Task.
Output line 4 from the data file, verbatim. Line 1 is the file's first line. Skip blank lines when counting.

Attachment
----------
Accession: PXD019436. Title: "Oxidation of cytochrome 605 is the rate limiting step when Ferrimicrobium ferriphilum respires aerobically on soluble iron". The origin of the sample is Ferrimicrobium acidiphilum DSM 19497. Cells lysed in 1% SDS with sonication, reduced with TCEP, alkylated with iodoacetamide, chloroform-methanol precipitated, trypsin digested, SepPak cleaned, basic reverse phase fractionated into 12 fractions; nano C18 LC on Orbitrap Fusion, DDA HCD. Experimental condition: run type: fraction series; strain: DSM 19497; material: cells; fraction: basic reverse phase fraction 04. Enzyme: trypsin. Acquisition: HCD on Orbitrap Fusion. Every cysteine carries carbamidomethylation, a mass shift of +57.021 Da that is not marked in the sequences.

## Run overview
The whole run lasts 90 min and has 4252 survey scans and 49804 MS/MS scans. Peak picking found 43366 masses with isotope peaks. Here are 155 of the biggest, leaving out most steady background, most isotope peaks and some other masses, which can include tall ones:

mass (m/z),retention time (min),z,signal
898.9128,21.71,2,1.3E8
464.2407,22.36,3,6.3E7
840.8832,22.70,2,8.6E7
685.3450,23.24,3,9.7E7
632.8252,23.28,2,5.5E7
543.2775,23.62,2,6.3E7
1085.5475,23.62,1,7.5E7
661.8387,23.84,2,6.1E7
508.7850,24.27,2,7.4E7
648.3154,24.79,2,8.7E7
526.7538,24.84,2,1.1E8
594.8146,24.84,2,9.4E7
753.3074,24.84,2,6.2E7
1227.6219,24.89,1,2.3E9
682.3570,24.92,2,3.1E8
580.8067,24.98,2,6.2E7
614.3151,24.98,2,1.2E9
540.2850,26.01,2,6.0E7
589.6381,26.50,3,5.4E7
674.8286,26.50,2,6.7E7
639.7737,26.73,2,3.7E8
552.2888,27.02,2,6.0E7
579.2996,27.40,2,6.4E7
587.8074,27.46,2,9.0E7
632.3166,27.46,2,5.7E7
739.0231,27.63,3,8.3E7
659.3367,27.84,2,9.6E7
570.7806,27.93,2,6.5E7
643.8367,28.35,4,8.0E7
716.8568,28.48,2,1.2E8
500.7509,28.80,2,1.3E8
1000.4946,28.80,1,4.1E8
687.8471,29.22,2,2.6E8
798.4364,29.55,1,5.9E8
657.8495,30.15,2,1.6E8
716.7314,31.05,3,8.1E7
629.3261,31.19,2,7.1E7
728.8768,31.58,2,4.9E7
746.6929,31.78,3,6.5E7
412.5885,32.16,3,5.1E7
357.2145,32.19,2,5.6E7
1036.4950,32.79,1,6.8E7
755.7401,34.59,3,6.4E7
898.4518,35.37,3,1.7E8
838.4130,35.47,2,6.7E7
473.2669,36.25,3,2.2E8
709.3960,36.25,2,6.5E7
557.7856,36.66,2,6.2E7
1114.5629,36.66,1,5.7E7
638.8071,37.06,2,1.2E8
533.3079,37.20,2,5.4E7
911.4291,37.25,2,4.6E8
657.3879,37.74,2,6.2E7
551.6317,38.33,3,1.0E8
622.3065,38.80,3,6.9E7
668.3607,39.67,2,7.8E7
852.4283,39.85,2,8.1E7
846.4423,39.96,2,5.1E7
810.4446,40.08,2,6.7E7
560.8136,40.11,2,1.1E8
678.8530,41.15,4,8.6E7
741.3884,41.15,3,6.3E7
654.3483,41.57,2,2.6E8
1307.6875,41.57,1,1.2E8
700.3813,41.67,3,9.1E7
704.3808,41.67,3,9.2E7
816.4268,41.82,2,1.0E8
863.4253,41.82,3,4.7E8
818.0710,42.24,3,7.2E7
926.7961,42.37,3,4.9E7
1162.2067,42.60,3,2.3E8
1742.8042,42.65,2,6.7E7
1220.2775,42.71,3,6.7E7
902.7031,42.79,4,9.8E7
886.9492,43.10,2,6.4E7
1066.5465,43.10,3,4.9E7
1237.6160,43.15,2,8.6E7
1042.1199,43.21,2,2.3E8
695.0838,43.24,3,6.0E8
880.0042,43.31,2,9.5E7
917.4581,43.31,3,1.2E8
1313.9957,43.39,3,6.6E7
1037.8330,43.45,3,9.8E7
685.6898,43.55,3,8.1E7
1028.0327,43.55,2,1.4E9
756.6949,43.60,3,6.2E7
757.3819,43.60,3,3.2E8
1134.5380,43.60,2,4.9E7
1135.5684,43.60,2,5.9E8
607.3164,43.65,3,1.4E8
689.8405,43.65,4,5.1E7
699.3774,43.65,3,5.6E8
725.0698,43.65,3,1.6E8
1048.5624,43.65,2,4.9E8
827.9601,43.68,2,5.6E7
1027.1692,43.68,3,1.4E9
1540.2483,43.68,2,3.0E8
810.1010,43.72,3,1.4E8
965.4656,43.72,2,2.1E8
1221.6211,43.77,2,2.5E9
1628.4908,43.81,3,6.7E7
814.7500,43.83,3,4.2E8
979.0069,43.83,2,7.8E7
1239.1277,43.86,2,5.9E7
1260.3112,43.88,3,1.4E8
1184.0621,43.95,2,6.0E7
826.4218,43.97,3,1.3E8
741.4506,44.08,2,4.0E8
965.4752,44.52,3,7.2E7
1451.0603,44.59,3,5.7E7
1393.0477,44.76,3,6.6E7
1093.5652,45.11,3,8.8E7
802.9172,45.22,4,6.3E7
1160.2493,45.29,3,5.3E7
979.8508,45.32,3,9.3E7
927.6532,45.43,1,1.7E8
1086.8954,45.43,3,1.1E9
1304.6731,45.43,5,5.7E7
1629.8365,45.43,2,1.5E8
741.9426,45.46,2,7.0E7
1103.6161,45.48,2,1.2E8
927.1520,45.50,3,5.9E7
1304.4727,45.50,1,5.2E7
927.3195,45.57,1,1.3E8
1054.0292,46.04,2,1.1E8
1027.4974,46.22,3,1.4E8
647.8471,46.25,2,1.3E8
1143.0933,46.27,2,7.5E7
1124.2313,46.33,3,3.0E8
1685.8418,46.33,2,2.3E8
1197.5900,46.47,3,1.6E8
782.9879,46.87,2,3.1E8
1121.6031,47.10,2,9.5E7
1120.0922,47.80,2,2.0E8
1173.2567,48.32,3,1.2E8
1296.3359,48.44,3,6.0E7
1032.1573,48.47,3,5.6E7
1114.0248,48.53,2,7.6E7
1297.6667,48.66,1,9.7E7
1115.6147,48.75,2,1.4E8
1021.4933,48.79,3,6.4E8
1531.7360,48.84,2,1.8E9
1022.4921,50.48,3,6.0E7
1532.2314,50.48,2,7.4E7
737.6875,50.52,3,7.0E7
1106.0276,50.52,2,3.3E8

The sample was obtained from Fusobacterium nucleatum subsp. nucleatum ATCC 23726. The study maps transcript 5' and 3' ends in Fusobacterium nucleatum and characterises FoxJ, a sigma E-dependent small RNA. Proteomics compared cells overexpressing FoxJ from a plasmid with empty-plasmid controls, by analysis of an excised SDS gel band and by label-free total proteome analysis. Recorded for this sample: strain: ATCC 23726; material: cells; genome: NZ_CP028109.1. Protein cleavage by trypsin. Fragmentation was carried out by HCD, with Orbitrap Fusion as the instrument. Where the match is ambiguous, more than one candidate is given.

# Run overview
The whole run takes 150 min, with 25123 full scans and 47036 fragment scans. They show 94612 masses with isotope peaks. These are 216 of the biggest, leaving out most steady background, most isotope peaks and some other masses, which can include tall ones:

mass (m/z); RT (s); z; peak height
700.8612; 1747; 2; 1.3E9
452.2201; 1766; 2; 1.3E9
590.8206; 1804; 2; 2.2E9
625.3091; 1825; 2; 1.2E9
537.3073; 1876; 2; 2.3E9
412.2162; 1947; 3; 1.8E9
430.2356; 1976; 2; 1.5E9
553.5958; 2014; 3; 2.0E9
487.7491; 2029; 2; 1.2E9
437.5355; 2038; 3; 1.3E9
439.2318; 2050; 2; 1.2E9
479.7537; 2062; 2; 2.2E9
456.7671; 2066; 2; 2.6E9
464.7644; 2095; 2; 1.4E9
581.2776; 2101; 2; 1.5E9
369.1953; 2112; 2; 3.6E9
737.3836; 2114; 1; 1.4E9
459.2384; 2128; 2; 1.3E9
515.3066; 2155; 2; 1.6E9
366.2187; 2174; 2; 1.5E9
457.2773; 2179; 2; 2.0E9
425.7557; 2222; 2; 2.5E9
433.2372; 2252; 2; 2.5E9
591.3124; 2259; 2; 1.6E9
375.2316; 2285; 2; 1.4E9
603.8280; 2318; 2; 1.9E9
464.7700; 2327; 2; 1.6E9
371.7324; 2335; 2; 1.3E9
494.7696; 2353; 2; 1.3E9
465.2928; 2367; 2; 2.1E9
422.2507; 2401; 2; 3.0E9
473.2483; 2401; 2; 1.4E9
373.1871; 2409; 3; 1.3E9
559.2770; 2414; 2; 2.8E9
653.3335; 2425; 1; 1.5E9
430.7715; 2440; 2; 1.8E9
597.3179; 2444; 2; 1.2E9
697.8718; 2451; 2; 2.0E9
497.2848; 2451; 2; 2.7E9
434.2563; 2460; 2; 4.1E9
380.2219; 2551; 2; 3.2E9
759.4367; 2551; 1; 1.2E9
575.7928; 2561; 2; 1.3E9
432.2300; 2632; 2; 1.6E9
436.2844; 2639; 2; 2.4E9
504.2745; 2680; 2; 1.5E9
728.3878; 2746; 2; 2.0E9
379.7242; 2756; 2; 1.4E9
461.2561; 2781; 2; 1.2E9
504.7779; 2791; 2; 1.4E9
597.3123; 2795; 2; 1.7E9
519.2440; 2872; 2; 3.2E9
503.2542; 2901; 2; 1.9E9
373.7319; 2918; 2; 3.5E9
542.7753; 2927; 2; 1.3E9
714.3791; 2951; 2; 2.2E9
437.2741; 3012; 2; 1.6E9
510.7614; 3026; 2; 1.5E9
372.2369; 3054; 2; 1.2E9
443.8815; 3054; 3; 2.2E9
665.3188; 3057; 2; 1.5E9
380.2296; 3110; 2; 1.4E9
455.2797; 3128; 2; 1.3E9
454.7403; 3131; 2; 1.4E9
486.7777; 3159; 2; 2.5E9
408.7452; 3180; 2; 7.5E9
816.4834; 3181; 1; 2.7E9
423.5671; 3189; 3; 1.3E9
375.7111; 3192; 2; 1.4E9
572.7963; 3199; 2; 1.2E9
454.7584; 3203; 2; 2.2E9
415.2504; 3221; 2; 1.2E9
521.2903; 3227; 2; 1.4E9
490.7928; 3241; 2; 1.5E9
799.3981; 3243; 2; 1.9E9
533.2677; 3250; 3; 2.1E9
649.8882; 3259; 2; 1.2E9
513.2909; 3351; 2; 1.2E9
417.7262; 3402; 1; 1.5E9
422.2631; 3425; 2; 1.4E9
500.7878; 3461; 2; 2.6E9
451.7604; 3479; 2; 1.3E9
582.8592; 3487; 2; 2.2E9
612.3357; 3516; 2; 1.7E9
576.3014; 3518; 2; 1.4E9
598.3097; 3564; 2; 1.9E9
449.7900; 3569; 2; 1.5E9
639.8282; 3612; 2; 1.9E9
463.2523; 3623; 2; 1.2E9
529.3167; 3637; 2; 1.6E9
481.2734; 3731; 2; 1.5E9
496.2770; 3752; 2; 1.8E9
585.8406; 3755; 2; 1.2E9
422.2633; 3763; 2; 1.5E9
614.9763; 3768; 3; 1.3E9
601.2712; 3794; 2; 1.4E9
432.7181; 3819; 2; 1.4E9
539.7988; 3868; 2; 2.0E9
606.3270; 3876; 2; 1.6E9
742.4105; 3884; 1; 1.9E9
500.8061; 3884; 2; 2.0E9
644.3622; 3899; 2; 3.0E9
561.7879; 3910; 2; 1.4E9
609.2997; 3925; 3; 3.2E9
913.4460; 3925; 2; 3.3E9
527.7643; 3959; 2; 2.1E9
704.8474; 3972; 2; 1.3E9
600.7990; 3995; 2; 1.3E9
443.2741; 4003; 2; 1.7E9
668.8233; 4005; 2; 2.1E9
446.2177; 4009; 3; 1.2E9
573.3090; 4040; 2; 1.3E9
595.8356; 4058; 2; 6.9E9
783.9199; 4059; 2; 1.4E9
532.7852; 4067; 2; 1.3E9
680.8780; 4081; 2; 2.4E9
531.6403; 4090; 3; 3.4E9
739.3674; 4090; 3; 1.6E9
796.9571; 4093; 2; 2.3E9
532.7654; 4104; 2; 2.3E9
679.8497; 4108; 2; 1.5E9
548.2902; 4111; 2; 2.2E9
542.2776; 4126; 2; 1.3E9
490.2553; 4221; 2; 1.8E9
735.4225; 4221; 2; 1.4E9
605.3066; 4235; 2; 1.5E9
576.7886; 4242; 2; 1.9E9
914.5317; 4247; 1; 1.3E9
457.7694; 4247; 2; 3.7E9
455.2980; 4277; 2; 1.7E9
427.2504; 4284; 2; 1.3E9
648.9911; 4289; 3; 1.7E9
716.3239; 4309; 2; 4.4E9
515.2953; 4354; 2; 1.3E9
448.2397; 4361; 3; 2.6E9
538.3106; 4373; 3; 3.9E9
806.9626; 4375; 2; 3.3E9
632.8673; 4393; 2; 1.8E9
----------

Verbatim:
mass (m/z),retention time (min),z,signal